By now, you’re probably quite familiar with the ‘mobile apps’ you download on your mobile device. Depending on your device, you have a specific app store (like Google Play or iTunes) through which you search, review and download mobile apps. Depending on what you use your phone for, you’ll be interested in different types of apps ranging from fitness monitoring, social media, traffic patterns or maybe just mindless games to pass time. After you select the app to download, an icon appears on your phone when the app is available for you to access. You know which store to download the app from, you know what you want to use the app for and you know where to find it on your phone. Easy, right? You’ve mastered the art of downloading apps. But wait...
Did you know there are also apps available for your computer? These ‘desktop apps’ have their own specific app stores (like Microsoft App store or Apple App store), just like mobile apps. They’re referred to as desktop apps not because you can only use them on a desktop computer, but because you download the app and it lives on the desktop of your computer (laptop or desktop model). Depending on the operating system you have and what you use your computer for, there are different desktop apps available to help improve performance and functionality on your personal machine. You may not realize it, but many of the computer programs you use on a daily basis are desktop apps (think Microsoft Excel and Adobe Acrobat). These desktop apps provide specific functionality that make your life easier.
By definition, a ‘desktop app’ or desktop application, is any software that can be installed on a single computer (laptop or a desktop) and used to perform specific tasks. Sometimes you can accomplish similar tasks using what we call ‘browser-based apps’ — these are apps that run in an Internet browser (like Chrome or Edge) and therefore do not have to be downloaded to your personal computer. Browser-based apps can provide a great deal of functionality, but there are advantages to using a desktop app.
Some desktop apps run offline, and others rely on an Internet connection depending on the functionality they provide. For desktop apps that utilize an Internet connection, they exist within a controlled environment that allows them to bypass typical issues with browser-based apps that could slow performance, like browser add-ons and plug-ins. A desktop app lives on your personal machine, which allows for enhanced hardware integrations that increase performance, enable faster communication between devices and speed up processes like printing, scanning, label printing and customer transactions. These hardware integrations are beginning to open up the potential for security enhancements like facial recognition for login, RFID technology for quick and accurate inventory, and POS (point of sale) enhancements for an improved customer experience.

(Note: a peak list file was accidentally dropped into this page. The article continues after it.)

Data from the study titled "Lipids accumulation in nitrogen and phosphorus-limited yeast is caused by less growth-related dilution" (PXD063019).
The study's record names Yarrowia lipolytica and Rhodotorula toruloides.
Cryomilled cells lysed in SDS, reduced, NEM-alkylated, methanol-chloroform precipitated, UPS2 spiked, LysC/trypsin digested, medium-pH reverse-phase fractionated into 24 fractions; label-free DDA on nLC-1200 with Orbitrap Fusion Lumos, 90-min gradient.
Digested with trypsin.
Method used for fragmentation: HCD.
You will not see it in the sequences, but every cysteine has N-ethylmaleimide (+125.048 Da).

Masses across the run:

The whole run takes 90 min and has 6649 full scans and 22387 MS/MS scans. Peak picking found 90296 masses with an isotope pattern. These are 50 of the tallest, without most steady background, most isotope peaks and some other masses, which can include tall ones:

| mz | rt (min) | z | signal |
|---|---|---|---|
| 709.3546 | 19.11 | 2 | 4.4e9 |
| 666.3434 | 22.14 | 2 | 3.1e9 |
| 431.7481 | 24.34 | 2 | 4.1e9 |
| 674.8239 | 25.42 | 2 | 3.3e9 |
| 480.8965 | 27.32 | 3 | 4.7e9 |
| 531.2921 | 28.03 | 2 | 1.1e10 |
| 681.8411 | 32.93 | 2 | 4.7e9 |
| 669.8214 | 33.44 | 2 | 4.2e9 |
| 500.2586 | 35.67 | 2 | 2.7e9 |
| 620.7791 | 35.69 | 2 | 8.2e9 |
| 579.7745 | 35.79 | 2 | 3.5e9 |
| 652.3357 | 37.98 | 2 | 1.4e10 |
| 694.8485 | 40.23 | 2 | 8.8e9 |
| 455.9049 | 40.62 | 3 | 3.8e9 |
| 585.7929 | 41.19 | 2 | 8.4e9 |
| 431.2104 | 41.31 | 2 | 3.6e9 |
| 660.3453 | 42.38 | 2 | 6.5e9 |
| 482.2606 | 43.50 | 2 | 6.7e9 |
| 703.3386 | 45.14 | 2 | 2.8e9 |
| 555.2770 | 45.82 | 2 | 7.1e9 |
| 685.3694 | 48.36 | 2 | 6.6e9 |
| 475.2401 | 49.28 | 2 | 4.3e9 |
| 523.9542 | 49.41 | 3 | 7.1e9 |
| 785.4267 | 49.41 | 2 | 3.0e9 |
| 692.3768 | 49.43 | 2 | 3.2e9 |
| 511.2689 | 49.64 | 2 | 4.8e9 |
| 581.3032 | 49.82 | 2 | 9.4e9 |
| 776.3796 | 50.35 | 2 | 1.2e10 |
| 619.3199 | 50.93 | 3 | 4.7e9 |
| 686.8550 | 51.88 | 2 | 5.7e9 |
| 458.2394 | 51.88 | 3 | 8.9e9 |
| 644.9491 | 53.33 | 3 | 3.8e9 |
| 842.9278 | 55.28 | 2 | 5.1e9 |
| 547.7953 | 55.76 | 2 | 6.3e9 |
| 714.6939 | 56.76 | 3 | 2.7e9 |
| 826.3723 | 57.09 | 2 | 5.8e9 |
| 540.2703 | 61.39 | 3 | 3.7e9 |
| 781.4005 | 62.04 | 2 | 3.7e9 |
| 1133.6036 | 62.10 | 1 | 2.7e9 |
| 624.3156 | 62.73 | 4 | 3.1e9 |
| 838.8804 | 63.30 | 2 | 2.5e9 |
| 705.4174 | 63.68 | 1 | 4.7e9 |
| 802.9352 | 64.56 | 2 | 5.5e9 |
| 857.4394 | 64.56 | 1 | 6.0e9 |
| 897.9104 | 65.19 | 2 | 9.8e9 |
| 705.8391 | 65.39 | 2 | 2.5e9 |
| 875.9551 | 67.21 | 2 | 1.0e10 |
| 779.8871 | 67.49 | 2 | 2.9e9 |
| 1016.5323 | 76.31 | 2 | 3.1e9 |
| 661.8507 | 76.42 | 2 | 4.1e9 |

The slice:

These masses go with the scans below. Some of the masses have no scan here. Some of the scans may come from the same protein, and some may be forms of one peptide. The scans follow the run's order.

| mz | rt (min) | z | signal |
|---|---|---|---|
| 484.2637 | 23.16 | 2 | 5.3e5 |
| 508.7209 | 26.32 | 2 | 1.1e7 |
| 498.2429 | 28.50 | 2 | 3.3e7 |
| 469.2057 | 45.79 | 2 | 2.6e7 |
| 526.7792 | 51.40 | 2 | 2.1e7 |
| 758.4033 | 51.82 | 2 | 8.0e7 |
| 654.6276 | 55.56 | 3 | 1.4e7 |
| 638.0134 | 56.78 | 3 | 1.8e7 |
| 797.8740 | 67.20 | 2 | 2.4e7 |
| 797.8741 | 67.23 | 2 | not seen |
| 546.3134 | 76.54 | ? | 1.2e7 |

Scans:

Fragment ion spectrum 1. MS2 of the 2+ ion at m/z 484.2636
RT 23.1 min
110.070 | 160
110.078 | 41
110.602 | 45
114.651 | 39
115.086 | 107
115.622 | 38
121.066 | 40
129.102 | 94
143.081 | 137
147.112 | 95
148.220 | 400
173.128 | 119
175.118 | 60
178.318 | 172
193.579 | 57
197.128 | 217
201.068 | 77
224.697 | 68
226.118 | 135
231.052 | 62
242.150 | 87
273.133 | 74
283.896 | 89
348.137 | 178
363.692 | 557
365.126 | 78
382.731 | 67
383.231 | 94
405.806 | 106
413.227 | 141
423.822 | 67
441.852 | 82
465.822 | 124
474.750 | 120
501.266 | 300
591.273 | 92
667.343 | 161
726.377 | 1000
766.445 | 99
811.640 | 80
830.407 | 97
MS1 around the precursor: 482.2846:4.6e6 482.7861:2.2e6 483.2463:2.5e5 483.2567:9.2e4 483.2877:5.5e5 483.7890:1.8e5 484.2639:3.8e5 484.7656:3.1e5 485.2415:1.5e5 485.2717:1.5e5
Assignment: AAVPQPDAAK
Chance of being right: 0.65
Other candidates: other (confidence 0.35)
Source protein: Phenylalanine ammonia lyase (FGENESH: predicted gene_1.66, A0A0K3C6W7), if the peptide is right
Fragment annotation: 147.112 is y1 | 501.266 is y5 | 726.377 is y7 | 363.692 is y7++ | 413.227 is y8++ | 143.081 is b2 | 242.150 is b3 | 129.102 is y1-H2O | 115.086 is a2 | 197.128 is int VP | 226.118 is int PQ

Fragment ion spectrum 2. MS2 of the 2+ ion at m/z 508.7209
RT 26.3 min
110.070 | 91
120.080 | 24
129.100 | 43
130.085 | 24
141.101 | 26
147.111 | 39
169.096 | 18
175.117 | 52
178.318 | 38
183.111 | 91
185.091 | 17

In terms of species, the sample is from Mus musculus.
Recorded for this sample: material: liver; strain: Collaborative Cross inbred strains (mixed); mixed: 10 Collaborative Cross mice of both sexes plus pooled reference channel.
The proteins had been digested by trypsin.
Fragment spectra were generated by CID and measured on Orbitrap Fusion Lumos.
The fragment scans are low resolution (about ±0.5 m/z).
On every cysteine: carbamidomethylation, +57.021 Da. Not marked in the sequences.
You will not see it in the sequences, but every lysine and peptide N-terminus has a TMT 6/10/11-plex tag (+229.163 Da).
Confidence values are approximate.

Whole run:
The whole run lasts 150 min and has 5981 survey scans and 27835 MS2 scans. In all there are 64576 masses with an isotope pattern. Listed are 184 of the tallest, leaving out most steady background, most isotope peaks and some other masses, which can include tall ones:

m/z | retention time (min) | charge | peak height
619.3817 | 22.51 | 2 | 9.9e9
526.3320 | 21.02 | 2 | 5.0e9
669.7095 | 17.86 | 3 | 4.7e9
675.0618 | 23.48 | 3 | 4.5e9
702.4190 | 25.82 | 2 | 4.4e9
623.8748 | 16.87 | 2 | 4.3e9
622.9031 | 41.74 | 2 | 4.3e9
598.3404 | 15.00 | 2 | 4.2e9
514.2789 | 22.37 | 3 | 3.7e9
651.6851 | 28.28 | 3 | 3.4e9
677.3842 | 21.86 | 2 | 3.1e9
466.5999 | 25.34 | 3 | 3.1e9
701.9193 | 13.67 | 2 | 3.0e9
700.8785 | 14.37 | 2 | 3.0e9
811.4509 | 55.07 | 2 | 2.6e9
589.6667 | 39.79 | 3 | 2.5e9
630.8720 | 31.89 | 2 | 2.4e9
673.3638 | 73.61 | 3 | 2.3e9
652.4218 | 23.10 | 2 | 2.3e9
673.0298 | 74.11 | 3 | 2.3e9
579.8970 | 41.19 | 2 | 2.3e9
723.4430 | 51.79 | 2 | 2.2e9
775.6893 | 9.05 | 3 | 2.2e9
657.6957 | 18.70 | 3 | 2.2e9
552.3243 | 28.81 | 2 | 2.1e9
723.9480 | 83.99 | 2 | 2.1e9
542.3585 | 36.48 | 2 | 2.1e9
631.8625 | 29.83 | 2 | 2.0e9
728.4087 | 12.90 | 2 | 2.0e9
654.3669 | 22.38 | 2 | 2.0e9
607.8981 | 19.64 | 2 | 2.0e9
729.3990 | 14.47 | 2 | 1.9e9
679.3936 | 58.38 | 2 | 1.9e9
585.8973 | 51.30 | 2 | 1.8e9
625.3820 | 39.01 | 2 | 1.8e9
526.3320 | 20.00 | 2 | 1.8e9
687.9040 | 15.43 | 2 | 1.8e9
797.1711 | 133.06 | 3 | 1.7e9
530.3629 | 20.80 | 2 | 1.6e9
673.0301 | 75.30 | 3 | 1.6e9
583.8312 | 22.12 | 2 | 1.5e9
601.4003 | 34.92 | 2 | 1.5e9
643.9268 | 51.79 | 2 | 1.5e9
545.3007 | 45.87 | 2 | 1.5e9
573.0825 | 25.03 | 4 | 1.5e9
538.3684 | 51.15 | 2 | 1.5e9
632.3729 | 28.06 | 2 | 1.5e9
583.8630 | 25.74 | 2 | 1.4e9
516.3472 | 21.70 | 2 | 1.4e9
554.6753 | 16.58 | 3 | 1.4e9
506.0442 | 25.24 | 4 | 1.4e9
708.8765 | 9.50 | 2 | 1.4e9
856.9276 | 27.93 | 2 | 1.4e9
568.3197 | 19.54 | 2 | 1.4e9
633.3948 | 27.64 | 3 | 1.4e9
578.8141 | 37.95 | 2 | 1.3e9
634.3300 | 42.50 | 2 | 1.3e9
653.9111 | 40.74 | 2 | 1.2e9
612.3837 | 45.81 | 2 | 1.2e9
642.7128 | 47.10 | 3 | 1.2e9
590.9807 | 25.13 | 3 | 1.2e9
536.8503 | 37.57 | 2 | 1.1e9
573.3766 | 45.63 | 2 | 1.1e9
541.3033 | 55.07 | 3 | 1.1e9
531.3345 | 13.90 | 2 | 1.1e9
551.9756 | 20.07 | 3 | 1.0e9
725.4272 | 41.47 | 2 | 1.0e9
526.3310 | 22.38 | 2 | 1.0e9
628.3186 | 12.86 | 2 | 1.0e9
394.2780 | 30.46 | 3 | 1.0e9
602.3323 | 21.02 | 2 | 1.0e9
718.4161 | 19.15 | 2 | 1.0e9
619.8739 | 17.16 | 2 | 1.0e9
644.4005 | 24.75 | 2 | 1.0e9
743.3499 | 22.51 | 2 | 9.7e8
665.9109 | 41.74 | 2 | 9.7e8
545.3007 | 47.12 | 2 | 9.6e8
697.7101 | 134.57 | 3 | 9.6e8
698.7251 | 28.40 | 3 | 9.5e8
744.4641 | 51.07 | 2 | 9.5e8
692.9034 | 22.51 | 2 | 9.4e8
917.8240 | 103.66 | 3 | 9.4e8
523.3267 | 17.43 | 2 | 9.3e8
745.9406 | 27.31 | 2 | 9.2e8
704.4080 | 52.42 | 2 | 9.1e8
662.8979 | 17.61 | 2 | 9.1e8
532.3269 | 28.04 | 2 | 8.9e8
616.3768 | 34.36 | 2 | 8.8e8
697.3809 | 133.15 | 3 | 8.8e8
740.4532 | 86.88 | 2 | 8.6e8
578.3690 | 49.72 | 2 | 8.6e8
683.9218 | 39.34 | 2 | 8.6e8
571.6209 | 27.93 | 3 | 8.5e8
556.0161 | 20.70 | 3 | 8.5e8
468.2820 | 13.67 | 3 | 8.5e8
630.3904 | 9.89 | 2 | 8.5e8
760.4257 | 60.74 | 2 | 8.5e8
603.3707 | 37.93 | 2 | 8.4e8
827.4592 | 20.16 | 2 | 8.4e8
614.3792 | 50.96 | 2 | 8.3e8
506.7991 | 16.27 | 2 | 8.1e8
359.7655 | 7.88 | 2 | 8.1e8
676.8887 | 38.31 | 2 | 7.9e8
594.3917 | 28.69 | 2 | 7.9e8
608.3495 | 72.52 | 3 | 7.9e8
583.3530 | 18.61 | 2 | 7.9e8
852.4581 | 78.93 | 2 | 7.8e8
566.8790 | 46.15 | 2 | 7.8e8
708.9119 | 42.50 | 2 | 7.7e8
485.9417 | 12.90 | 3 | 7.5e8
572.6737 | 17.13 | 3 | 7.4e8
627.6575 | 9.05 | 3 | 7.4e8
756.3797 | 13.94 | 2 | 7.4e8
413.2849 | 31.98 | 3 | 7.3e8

Desktop computers are powerhouses. Browser-based apps are limited because they can’t harness the full power of the desktop; conversely, desktop apps like Excel, Word and Photoshop have the ability to provide you with faster response, better performance and an optimal user experience. They can utilize the RAM, CPU hard drive and fast connections to printers to make the application fly. If you’ve ever tried to print from browser-based applications like Google Drive or DropBox, you probably noticed it takes a while. That’s because the servers in the cloud are doing the formatting. With a desktop app, printing is instantaneous because all of the formatting is done on your desktop. Desktop apps enable you to perform some tasks much more quickly because they take advantage of the power and functionality available through your desktop computer.
Similarly, there are reasons some apps are designed for your computer and some for your mobile device. And in some cases, the same program will offer both a desktop app for your computer, and a ‘mobile app’ for your mobile device — if you have kids, think Minecraft (desktop) and Minecraft PE (mobile). The mobile and desktop versions of the app are optimized for each respective device, and they offer appropriate functionality based on the device you’re using. Because you utilize a desktop app on your computer, it makes more sense for ‘desktop apps’ to offer a lot more functionality as compared to a mobile app for your phone. I’m sure there are things you’d rarely try to do on your phone, like type up a 14 page document, because it’s much more efficient on a computer. Following suit, mobile apps for your phone generally have less functionality that’s very specific to the tasks you’d want to perform from your mobile device. Desktop apps have a lot of functionality because you have an optimal device (your laptop or desktop computer) to perform the tasks.
As technology evolves and we continue to see an increased need for faster performance, more efficient transactions and improved security, you’re going to see specialized desktop apps coming to market. Don’t be afraid of these desktop apps, and don’t confuse them with mobile apps — you wouldn’t want this kind of functional capacity on your phone! Browser-based apps are still going to be around, but when you’re looking for optimized performance and functionality, see if there’s a desktop app available for your specific purpose. If there is, download it and you can thank me later.